By Sohaila Barghash
The country has already been trying to cope with the consequences of US imposed sanctions, yet only a few days back, Washington demanded buyers of Iranian oil to stop purchases by 2 May or face sanctions, ending six months of waivers that permitted Iran to sell its oil to eight buyers with limited volumes.
In its second consecutive year, starting where Iranian economy shrank by 3.9 percent last year, the IMF estimates that economy will shrink by 6 percent in 2019.
Jihad Azour, director of the IMF’s Middle East and Central Asia department stated that, “Clearly the re-imposition of sanctions and the removal of the waivers will have additional negative impact on the Iranian economy both in terms of growth and in terms of inflation, where inflation could reach 40 percent or even more this year.”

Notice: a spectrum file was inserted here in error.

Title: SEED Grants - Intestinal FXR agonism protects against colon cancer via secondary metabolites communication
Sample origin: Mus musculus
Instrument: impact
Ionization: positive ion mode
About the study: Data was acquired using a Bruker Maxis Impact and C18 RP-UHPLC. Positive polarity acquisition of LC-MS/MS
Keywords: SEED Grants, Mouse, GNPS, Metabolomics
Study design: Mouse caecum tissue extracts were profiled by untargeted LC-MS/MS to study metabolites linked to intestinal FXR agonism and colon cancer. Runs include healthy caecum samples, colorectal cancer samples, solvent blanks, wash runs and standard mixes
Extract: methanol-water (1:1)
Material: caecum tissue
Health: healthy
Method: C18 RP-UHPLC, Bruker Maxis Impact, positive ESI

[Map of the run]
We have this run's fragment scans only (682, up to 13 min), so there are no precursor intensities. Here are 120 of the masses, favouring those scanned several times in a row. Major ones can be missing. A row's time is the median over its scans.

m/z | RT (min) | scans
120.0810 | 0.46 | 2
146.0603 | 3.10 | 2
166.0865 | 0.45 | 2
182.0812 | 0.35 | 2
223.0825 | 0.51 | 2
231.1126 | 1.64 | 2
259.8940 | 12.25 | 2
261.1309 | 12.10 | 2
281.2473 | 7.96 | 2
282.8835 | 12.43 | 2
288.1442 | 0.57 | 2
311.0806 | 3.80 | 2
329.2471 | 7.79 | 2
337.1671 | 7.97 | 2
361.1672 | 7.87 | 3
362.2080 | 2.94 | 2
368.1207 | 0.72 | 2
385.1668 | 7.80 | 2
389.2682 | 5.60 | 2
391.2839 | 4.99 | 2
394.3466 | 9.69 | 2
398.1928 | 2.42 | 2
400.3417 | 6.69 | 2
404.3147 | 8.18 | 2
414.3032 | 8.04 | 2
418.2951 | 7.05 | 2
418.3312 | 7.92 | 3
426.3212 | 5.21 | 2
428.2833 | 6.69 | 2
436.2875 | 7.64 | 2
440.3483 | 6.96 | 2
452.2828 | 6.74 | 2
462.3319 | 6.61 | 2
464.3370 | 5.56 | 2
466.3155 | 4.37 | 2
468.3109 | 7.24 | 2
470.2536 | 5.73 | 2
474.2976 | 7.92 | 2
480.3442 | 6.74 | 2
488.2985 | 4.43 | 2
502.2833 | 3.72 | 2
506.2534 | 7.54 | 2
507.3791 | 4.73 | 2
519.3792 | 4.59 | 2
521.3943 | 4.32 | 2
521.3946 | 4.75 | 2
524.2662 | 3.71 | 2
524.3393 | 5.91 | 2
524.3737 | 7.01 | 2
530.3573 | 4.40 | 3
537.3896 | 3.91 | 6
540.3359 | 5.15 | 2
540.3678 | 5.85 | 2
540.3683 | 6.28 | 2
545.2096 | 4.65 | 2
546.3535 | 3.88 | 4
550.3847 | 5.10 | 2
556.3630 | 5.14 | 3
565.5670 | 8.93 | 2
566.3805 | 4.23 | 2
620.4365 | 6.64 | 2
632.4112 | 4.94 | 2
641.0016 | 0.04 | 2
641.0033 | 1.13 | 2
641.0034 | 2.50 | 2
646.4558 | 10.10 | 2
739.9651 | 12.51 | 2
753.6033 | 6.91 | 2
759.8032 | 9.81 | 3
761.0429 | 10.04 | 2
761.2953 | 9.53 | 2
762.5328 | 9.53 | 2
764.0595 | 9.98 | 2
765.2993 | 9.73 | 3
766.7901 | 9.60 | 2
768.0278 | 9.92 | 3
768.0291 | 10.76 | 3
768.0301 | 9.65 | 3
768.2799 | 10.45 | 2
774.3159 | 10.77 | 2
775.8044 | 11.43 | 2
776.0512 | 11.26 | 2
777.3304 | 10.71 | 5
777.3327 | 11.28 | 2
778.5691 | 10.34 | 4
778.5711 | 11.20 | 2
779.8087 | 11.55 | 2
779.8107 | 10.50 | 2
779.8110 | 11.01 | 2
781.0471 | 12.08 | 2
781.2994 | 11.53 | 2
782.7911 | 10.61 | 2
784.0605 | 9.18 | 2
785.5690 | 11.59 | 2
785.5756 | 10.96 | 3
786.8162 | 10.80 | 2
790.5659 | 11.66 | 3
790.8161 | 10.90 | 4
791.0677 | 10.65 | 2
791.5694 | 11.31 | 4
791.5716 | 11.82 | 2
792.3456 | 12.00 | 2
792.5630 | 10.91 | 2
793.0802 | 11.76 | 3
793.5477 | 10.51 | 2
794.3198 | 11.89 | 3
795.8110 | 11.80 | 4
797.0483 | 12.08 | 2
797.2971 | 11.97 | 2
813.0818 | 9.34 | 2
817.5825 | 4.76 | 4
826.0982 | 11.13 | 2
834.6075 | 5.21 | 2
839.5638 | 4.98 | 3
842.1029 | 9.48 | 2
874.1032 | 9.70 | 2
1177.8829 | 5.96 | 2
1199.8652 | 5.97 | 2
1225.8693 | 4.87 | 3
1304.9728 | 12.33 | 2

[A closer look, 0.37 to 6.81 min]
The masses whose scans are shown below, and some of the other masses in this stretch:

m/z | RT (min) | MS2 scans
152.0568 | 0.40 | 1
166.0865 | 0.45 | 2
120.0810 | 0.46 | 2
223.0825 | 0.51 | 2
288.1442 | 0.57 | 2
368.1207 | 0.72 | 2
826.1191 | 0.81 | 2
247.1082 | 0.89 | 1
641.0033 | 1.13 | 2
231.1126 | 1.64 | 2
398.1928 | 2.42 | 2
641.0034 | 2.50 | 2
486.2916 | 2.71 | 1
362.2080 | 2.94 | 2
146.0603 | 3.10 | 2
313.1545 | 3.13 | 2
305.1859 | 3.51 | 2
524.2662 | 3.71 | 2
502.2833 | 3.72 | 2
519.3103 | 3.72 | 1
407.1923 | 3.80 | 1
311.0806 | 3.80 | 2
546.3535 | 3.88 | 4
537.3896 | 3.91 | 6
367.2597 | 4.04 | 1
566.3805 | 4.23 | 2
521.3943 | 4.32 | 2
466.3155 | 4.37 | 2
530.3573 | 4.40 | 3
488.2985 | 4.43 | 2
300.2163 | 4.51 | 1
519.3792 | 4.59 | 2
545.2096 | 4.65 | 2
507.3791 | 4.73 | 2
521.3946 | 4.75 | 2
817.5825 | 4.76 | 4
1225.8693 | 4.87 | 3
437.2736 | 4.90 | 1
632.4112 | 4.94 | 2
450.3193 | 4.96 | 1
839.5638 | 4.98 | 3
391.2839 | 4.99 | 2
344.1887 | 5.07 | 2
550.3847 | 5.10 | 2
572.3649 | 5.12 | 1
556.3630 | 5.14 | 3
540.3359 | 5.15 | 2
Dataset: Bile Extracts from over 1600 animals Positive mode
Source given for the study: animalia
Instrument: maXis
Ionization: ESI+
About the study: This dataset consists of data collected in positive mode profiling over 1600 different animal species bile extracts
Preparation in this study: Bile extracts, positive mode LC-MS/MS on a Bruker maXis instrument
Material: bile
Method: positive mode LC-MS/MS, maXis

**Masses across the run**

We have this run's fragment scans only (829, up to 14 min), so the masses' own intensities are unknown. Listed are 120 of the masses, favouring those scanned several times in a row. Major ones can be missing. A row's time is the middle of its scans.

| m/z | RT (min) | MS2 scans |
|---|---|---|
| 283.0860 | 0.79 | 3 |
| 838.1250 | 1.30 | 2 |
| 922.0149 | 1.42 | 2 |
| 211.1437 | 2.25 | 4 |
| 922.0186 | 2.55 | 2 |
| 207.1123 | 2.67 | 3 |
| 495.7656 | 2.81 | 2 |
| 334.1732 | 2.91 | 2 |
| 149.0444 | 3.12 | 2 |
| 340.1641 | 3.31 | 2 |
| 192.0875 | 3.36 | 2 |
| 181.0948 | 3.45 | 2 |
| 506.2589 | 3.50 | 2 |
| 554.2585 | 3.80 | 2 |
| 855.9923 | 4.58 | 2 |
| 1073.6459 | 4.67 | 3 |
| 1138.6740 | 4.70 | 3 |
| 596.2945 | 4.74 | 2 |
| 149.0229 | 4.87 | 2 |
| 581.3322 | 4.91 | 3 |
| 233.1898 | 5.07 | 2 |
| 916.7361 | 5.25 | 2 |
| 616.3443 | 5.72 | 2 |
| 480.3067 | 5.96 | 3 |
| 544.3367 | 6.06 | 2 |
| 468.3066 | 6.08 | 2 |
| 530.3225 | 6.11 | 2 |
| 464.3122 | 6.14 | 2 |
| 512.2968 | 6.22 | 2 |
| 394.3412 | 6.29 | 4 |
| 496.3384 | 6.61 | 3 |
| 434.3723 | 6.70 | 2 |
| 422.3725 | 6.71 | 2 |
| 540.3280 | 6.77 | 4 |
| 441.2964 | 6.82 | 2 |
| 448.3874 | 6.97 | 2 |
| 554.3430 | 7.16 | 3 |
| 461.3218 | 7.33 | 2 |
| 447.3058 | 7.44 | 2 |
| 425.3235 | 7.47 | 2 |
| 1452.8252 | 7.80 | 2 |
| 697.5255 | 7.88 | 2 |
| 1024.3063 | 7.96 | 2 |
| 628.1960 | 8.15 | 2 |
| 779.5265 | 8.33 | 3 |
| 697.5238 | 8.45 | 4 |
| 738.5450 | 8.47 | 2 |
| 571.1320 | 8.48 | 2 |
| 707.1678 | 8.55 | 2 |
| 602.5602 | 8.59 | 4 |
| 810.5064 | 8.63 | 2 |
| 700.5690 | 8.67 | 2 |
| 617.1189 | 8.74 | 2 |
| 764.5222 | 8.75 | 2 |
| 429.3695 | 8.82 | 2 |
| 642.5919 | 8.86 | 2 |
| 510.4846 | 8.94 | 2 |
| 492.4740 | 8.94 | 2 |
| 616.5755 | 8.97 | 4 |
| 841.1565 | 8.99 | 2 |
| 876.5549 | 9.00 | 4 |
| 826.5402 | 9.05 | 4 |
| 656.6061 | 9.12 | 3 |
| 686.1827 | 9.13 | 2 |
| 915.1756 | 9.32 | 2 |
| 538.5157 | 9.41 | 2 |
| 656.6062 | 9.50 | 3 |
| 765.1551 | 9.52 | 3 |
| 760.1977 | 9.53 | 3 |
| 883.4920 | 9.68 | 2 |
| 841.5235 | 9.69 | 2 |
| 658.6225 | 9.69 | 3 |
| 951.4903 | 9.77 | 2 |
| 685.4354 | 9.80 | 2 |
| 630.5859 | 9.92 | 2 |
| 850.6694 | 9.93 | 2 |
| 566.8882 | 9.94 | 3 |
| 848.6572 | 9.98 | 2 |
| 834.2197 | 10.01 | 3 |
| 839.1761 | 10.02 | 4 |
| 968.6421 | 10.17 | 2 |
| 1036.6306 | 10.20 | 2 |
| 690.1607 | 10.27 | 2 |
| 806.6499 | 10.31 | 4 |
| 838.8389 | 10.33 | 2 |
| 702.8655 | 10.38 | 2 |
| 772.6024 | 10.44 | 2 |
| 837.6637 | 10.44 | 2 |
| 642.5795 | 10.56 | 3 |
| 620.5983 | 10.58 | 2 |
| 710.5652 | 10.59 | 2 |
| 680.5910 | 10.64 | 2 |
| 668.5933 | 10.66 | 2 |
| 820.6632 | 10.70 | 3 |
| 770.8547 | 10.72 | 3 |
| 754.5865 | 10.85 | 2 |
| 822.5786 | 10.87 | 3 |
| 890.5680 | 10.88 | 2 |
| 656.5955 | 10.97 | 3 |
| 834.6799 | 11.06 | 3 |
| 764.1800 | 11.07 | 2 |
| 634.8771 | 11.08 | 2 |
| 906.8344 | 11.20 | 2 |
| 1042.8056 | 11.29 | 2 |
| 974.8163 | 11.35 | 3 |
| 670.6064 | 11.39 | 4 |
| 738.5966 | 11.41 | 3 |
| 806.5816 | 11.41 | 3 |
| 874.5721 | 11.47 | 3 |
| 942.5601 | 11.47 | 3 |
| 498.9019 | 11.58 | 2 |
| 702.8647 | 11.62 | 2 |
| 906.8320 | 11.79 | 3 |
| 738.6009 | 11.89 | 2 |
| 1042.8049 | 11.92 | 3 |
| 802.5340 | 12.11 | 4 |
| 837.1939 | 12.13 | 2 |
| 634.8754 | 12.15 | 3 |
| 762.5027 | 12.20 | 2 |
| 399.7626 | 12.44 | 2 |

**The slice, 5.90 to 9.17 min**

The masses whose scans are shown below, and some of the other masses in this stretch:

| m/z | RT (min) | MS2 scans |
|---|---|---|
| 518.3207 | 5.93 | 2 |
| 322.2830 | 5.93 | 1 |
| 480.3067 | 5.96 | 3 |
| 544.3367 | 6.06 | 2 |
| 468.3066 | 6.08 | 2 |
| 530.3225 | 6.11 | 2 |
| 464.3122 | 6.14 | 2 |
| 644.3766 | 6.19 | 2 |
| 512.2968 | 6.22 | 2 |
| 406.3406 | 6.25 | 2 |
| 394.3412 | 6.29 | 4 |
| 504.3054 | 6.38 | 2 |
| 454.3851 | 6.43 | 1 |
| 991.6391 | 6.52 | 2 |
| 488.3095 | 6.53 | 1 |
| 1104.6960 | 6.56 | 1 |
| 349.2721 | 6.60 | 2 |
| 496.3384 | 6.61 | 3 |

US sanctions against Iran have led to s decrease of more than $10 billion in oil revenue, while the Iranian currency, the rial, lost more than 60 percent last year, which both disrupted Iran’s foreign trade and increased annual inflation.
The Iranian rial’s official rate is set at 42,000 rials to the US dollar, which is why the country must work to eliminate the gap between the market exchange rate and the official exchange rate.
Azouz has also said that “By aligning the market and official rates this will help tame and control inflation and will reduce pressure on the exchange rate.”
Late last year, during currency’s slide from levels around 43,000, the value of ordinary Iranians’ savings collapsed, triggering panic buying of dollars.
The weak currency and galloping inflation have been a complaint of sporadic street protests since late 2017.